Assuming your reservoir or catchment basin is above your house, you'll want to determine if it's high enough to allow you to rely on gravity for your home's water pressure. That's definitely the ideal situation. When you don't have to install a pump, you have no power bill or mechanical breakdowns to contend with. To learn the height, get hold of an inexpensive sighting level. Measure the height of your eye from the ground. Then, starting at your house, hold the level to your eye, look in the direction of your reservoir, level the tool, and sight down it to the spot you see on the ground. Walk to that point and sight off the level again to another groundlevel spot. Repeat the procedure until you reach the reservoir, and count up the number of sightings you took. Multiply that figure by your eye height and you'll have (an approximation of) the altitude difference between your reservoir and house.
A column of water 2.3 feet high exerts one psi (pound per square inch) of pressure, so you'll need around 58 feet of altitude to get 25 psi. (Most folks would feel that's a minimal acceptable pressure.) However, this estimate doesn't take into account friction loss, which can be influenced by both the length and the diameter of your pipe. The accompanying frictional headloss chart can help you work in that factor. If your reservoir is below the house (or not high enough above for gravity feed), the same chart can help you size your pump.
One further note: If your pressure is more than 80 psi, you'd better take steps to decrease it, or the water force could damage your plumbing. The obvious solution would be to set your reservoir lower, nearer the house, and have a long line from the spring (or catchment basin) to it.
For more help in determining what size of pipe to use, consult our Frictional Head Loss table and examples.
Perhaps the most aggravating spring-related problems occur when the temperature drops below freezing. Actually, the spring itself probably won't ever ice up on you — it's bringing up moving, underground water. It's those pipes that'll freeze.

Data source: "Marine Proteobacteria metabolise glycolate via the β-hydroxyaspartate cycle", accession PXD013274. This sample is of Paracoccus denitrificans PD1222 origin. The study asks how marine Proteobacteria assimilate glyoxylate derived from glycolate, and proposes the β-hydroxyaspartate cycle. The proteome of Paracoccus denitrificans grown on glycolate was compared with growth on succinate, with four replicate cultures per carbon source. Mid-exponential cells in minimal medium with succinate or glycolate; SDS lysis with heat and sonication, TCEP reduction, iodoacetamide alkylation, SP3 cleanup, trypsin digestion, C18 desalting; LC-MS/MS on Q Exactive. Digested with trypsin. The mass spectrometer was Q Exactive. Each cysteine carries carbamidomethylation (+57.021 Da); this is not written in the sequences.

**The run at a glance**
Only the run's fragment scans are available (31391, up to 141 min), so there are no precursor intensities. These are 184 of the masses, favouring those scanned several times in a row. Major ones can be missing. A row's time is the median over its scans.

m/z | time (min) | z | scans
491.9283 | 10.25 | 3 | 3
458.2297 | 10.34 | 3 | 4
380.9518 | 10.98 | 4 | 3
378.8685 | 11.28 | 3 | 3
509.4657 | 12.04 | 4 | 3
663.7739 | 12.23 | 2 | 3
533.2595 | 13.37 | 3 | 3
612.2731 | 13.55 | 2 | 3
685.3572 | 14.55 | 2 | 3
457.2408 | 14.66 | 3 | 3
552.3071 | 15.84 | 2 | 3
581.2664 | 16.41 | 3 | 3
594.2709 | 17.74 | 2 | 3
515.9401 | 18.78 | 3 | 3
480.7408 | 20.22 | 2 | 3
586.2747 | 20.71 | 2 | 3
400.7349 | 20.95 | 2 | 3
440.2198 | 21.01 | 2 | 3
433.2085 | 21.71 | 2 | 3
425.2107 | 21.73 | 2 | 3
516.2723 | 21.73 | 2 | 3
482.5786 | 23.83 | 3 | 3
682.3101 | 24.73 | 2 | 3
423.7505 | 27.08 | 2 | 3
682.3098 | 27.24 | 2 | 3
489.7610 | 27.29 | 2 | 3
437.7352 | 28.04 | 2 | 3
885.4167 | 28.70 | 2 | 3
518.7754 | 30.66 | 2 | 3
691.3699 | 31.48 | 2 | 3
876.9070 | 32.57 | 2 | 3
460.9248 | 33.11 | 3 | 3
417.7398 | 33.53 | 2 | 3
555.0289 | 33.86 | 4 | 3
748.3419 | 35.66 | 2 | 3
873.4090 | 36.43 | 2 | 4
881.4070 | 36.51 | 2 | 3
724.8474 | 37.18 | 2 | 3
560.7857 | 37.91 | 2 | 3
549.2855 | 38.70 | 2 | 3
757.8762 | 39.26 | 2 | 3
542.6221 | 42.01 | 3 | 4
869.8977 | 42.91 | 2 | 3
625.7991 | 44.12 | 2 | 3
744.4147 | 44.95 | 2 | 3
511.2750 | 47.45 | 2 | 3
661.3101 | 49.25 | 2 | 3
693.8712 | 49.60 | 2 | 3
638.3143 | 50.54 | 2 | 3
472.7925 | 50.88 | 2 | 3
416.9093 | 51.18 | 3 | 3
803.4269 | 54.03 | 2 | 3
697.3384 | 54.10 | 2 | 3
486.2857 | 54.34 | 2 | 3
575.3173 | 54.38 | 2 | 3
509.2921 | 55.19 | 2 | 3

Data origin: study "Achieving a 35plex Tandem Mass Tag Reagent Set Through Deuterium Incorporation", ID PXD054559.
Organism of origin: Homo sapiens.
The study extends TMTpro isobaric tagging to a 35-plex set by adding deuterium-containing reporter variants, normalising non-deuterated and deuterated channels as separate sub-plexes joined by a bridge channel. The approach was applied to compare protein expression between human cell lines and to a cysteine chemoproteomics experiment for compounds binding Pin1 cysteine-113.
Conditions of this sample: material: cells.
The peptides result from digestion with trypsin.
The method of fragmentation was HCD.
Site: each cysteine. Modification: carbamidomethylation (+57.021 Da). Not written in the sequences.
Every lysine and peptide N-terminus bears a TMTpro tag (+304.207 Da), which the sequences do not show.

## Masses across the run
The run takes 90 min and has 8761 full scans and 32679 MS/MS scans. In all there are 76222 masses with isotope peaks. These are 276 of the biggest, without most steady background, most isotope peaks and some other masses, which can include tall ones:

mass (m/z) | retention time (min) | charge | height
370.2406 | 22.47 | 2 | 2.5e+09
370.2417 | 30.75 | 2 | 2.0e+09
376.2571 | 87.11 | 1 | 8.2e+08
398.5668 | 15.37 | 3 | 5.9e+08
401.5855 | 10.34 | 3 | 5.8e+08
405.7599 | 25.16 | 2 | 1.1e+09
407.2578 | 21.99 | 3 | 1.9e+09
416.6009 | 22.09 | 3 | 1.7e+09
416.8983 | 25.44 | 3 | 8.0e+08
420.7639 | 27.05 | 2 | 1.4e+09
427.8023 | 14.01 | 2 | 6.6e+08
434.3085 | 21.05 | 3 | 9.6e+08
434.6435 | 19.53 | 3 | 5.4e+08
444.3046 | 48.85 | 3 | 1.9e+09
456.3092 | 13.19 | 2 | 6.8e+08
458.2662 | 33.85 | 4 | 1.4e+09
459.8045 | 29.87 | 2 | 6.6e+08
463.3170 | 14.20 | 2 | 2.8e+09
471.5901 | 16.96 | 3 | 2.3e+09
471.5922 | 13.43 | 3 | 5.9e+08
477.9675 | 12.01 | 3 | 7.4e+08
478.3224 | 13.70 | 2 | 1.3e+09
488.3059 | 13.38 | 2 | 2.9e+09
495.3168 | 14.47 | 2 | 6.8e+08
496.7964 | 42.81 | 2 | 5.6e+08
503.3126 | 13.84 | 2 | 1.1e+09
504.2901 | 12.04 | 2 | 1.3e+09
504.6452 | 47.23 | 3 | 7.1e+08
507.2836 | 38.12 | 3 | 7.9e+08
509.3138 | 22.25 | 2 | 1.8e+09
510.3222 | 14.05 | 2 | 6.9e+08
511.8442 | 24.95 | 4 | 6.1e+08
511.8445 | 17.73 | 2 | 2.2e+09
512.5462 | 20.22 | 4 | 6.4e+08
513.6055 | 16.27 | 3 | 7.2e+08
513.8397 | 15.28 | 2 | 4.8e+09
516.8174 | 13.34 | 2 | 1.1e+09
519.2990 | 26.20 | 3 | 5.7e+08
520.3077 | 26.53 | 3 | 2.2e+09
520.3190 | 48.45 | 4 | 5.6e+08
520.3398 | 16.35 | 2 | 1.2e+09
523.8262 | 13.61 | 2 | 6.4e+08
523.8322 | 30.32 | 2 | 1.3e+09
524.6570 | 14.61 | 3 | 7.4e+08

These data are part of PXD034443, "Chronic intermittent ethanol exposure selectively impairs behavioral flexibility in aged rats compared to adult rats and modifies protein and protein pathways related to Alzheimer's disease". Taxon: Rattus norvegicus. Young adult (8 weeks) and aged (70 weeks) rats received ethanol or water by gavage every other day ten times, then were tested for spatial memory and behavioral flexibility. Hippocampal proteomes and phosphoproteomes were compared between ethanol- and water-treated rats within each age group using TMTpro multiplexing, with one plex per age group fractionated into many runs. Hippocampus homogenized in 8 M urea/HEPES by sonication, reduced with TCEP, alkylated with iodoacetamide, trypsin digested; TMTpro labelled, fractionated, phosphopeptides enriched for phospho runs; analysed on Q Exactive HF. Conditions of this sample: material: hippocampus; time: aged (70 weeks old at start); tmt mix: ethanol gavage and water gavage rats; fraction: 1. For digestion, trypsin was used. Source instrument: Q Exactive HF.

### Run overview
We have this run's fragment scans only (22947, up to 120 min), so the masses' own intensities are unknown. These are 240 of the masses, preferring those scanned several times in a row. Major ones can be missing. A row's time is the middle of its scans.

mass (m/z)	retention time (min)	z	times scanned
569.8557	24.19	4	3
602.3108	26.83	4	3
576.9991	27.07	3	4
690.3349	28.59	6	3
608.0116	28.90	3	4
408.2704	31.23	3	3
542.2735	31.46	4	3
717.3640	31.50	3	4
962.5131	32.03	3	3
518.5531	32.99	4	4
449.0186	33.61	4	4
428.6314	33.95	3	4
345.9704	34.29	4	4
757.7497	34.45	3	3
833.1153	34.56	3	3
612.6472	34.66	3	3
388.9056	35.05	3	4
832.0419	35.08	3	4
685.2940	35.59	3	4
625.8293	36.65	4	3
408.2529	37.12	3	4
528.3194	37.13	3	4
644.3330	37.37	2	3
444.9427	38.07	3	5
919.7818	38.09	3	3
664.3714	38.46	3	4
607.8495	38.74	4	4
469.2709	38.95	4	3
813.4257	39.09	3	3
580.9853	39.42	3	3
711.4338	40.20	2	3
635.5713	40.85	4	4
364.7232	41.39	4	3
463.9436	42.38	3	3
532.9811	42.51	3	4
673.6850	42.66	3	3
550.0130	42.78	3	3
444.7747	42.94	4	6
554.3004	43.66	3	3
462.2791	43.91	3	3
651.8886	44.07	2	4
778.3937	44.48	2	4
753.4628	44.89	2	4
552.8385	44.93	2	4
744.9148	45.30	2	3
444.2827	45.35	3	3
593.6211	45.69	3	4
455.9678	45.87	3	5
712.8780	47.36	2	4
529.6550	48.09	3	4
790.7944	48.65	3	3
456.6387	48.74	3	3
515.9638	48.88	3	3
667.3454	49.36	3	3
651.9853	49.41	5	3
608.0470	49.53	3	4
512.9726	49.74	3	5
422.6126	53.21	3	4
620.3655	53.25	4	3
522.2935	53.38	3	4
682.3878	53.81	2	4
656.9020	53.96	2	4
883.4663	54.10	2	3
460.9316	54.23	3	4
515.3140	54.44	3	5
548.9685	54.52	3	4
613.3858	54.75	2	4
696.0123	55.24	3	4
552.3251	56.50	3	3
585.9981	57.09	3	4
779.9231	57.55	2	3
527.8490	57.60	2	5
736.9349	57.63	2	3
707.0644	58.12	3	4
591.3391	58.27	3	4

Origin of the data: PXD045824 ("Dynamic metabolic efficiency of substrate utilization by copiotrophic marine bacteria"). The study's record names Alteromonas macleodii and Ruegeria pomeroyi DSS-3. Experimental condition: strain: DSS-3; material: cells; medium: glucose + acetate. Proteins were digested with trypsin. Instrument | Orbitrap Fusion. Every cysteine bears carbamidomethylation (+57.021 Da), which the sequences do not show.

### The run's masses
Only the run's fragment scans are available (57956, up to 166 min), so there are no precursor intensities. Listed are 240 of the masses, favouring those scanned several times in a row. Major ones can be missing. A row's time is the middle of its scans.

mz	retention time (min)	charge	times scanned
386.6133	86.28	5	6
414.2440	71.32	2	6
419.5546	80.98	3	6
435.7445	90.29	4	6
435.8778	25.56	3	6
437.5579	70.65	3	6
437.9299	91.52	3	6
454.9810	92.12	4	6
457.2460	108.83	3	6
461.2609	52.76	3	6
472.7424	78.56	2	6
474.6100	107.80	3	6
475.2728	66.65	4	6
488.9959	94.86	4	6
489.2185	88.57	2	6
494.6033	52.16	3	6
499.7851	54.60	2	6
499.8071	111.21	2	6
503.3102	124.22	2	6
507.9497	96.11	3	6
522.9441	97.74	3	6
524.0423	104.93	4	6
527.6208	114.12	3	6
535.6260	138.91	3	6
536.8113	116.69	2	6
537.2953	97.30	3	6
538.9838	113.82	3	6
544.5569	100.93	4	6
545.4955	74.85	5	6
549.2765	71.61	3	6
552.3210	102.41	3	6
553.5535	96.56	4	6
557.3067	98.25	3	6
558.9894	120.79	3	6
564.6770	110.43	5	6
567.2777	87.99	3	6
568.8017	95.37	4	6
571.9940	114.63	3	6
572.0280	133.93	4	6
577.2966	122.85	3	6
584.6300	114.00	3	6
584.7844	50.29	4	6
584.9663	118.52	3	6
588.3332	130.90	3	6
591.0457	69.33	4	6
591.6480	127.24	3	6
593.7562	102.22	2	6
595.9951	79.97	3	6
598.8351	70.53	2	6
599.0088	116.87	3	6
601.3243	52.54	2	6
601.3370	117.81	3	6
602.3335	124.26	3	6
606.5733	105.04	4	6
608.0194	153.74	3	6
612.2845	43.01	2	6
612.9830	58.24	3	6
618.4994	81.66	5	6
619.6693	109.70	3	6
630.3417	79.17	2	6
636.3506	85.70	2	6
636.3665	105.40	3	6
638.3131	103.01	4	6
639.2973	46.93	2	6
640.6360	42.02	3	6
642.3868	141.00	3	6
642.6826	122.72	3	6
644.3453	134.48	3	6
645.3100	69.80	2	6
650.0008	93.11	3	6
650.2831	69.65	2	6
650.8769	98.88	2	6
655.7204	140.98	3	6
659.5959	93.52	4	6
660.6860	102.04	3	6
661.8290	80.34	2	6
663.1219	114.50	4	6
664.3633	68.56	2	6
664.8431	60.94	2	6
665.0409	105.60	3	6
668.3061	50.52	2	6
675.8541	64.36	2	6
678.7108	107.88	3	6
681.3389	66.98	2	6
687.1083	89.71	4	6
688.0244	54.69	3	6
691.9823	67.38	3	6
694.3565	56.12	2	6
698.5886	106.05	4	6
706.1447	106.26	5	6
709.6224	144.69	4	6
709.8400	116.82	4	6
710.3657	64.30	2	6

So bury all your waterlines good and deep, below your area's frost line. As Hugh Elliot writes in the book Cloudburst, "Skimp on burying pipe and you'd better build an outhouse." You can hand dig the trench if it's a short one (or if you're a glutton for hard labor). On the other hand, if your soil isn't too steep or heavily laden with rocks or tough roots, you can rent and operate a trencher — which is sort of a giant dirt-moving chain saw on wheels. (The "Ditch Witch" is a popular model in our area.) Or you can just break down and pay a backhoe operator to cut the trough for you. Don't fret about spending the money. It's worth it.
Be sure, before you cover your lines, that all your connections are tight. And then cover them by hand with about six inches of rockless dirt before you or a machine fills in the rest of the ditch. Otherwise, any rocks left touching a pipe may eventually cut into it.
Air locks can also cause problems with a gravity feed system. If your reservoir/basin ever runs dry, you may have a little trouble getting water to flow down your pipe again. Of course, if you can get to sections of line easily, you can just take one apart and suck the water down. Or you can open all the house spigots and hope the in-line air will work its way out (good luck!). When those tricks don't work, use a pump at either the bottom or top of your line to push or suck the air bubble out of the line.
Other than that, if you've taken our advice, you really shouldn't have any problems. That's the beauty of a well-capped spring. It will require very little care, yet give you a full, fresh, daily supply of the most precious — and best-tasting — fluid on this earth.
EDITOR'S NOTE: The most reliable all-around book on springs (and wells) we've found is The Home Water Supply: How to Find, Filter, Store, and Conserve It, a 236-page large-format paperback by Stu Campbell.